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Reviewed by Jack Magnus for Readers' Favorite
Season of Doom is a collection of dark and macabre tales, poems and poetry by author, William P. Robertson. There are stories for everyone in this arrangement: tales from ancient Rome, Viking sagas, American Indian lore, Civil War battles, and stories of everyday life, each prefaced with a poem and accompanied by one of the author's photographs.
I love macabre tales and knew just from looking at the table of contents that I would probably have some fun reading Season of Doom. What I didn't know was that I would be blown away by the contents of this deceptively slim volume. The poetry is lean and powerful, and it grabs the reader by the throat and compels him to slowly absorb the compressed energy contained within.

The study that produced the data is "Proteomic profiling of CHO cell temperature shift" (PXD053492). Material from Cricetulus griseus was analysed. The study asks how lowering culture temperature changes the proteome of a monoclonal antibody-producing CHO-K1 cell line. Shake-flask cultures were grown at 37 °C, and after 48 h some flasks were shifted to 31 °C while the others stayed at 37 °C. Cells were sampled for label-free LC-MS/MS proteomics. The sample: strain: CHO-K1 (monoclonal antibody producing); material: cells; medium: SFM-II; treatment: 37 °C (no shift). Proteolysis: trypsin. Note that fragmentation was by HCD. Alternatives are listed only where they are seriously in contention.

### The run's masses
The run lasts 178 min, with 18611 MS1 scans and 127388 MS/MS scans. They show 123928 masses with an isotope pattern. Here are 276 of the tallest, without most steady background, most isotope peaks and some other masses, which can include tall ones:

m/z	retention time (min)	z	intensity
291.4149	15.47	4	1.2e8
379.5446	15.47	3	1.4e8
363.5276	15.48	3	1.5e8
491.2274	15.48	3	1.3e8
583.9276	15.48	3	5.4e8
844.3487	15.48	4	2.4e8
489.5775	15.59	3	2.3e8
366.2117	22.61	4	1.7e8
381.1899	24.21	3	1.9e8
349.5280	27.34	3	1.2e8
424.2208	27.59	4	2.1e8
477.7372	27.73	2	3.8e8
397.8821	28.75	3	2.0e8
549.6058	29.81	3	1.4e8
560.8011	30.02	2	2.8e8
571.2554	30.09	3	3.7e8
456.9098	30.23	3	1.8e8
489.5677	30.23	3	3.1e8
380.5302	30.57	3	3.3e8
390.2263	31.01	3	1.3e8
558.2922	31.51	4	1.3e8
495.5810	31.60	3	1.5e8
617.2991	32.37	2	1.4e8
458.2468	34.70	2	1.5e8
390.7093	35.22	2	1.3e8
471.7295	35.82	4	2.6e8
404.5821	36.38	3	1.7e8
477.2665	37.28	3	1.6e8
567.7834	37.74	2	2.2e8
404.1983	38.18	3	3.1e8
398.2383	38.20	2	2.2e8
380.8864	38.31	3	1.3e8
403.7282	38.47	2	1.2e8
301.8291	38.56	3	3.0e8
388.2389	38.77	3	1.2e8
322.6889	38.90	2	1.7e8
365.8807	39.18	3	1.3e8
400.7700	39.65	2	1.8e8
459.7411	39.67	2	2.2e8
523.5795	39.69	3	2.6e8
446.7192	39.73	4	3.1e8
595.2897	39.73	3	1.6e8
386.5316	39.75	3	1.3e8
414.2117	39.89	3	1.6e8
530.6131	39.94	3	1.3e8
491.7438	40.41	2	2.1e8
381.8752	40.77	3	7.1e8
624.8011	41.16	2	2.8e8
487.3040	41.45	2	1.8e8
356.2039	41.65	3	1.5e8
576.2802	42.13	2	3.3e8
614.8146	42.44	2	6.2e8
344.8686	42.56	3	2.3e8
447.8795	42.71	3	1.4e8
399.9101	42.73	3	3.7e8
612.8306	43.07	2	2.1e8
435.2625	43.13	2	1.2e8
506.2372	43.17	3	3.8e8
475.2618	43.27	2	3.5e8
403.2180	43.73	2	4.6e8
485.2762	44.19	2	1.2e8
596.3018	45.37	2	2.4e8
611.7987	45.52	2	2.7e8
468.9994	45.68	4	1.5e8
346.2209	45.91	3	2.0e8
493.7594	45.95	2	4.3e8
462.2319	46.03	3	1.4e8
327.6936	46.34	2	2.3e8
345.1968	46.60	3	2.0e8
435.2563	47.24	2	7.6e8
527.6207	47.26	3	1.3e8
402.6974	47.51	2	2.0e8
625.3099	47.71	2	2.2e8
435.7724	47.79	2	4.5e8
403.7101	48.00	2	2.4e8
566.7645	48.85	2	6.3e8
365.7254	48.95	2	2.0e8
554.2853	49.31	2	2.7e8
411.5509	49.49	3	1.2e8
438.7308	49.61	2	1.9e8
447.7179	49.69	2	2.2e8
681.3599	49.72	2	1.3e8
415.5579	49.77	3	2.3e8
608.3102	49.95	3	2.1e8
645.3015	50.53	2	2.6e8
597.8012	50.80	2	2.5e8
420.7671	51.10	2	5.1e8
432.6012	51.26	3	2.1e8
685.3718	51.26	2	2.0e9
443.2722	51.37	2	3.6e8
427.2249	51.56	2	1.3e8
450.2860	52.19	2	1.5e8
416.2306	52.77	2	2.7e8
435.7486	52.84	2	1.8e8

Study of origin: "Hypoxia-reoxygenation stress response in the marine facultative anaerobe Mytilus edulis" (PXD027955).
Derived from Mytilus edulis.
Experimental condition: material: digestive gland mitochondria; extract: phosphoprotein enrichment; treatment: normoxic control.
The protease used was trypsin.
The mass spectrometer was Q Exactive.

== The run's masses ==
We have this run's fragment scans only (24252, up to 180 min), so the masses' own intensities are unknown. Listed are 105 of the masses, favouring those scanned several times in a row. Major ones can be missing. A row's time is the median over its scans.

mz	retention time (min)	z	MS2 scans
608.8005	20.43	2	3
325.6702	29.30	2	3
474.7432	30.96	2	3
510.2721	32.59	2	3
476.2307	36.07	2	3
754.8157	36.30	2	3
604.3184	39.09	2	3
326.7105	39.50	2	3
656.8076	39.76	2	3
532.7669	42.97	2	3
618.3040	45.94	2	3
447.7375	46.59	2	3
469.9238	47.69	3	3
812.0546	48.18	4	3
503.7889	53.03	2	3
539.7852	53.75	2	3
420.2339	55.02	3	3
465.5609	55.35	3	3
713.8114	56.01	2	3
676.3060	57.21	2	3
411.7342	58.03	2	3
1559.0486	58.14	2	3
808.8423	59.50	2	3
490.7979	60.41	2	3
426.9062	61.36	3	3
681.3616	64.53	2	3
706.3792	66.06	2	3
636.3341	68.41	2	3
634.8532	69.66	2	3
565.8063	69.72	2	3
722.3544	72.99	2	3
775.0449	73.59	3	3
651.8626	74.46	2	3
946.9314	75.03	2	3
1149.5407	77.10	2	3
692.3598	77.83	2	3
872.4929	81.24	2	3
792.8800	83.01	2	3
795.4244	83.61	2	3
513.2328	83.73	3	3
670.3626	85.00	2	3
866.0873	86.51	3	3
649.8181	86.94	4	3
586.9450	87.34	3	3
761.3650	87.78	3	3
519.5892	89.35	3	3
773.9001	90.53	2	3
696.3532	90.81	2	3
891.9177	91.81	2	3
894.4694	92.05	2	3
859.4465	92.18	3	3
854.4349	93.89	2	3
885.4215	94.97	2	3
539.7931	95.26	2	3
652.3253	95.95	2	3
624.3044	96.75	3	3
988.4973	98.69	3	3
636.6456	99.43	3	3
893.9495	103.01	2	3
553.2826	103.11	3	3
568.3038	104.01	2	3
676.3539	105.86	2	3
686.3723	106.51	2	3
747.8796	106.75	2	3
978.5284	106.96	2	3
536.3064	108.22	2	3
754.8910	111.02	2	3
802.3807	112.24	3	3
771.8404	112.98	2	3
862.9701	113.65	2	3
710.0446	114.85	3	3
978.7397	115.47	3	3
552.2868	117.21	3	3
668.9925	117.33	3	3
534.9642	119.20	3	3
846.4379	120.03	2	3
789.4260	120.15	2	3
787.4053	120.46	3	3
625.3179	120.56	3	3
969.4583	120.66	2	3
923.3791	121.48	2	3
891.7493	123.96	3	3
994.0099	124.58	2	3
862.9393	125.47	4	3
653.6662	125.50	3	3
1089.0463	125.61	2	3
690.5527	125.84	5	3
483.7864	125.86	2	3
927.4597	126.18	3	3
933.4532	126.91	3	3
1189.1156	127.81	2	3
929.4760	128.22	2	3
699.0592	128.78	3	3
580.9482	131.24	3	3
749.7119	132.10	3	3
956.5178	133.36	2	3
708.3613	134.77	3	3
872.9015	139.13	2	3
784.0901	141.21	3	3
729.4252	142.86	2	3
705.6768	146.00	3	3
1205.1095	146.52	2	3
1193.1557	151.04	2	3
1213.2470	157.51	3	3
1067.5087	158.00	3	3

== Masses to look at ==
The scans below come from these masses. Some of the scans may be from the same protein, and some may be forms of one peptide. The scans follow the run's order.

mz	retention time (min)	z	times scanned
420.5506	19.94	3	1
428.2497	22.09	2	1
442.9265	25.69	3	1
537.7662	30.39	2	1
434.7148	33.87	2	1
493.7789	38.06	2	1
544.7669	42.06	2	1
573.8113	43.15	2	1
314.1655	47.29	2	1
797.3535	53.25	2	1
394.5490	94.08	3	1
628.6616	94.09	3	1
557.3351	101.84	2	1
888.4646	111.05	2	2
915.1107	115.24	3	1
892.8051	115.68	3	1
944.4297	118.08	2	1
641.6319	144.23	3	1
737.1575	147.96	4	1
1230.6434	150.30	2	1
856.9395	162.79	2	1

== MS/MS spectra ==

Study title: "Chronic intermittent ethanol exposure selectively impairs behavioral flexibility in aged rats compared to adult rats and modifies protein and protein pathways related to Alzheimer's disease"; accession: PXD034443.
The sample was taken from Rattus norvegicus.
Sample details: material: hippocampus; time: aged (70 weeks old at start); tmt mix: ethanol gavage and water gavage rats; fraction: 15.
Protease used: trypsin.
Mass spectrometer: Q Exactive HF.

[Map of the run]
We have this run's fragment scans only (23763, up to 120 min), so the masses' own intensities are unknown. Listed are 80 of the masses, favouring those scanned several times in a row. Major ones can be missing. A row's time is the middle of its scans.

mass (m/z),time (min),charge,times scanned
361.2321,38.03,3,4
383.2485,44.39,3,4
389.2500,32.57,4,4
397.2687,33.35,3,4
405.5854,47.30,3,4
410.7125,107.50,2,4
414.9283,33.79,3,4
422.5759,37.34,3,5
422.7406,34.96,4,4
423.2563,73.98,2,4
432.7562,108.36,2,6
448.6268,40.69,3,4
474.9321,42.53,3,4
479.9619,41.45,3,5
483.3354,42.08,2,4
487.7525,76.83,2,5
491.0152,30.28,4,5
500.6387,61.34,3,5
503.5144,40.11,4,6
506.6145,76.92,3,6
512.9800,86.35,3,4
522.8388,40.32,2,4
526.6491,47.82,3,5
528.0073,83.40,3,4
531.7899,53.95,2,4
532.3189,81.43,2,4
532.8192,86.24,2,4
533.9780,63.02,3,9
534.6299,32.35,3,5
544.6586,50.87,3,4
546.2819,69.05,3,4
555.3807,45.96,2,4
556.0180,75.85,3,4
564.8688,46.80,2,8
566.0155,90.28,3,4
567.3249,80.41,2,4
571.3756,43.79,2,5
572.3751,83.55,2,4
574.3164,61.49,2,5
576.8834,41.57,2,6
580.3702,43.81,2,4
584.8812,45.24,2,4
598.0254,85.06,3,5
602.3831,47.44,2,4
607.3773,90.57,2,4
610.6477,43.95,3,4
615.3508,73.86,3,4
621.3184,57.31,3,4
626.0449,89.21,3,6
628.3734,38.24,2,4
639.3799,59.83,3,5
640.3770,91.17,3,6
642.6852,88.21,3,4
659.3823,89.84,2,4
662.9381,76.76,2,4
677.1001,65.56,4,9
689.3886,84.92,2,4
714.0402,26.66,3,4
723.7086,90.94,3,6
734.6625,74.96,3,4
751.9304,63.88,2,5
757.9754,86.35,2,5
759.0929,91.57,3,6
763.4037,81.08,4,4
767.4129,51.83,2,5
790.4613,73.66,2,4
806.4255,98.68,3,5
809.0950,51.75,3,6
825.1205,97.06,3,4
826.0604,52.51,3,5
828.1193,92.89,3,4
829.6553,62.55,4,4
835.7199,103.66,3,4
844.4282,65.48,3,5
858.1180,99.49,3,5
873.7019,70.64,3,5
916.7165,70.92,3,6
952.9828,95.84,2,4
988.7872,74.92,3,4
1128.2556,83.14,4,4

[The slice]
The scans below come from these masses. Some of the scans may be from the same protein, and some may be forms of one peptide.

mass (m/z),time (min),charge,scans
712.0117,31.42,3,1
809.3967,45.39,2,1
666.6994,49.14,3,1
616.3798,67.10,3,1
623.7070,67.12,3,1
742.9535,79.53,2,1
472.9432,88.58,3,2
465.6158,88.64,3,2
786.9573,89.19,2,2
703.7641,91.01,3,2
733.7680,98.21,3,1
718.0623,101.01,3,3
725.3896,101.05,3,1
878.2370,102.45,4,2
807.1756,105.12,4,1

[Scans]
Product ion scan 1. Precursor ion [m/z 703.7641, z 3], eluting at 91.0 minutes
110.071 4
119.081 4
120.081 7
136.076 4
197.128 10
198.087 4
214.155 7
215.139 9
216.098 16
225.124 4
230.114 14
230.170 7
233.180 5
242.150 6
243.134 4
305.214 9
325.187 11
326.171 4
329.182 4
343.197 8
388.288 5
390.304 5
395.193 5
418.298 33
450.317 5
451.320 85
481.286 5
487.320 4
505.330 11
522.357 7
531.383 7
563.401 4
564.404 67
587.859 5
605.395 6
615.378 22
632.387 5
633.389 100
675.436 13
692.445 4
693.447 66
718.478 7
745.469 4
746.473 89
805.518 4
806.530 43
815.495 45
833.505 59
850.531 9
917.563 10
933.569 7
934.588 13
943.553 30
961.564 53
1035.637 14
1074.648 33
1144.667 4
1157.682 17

The stories are equally powerful and evocative. In the first one, The Blizzard, James and his father drive through a snowstorm to get him to the bus bound for college and his sweetheart. You can see them struggling in the snow to clear the driveway, and the imagery of the Ford struggling on the unplowed roads, which is compared to heaving seas, is bound to make anyone who's ever driven in similar conditions smile and remember -- and anyone who hasn't start to think they experienced it themselves.
Some stories are darker and scarier than others, and the faint-hearted may flinch at times while they're reading, but this reader hopes even the timid persevere in reading through Robertson's Season of Doom. These are compelling and original tales of the macabre, but they are also beautifully and masterfully written.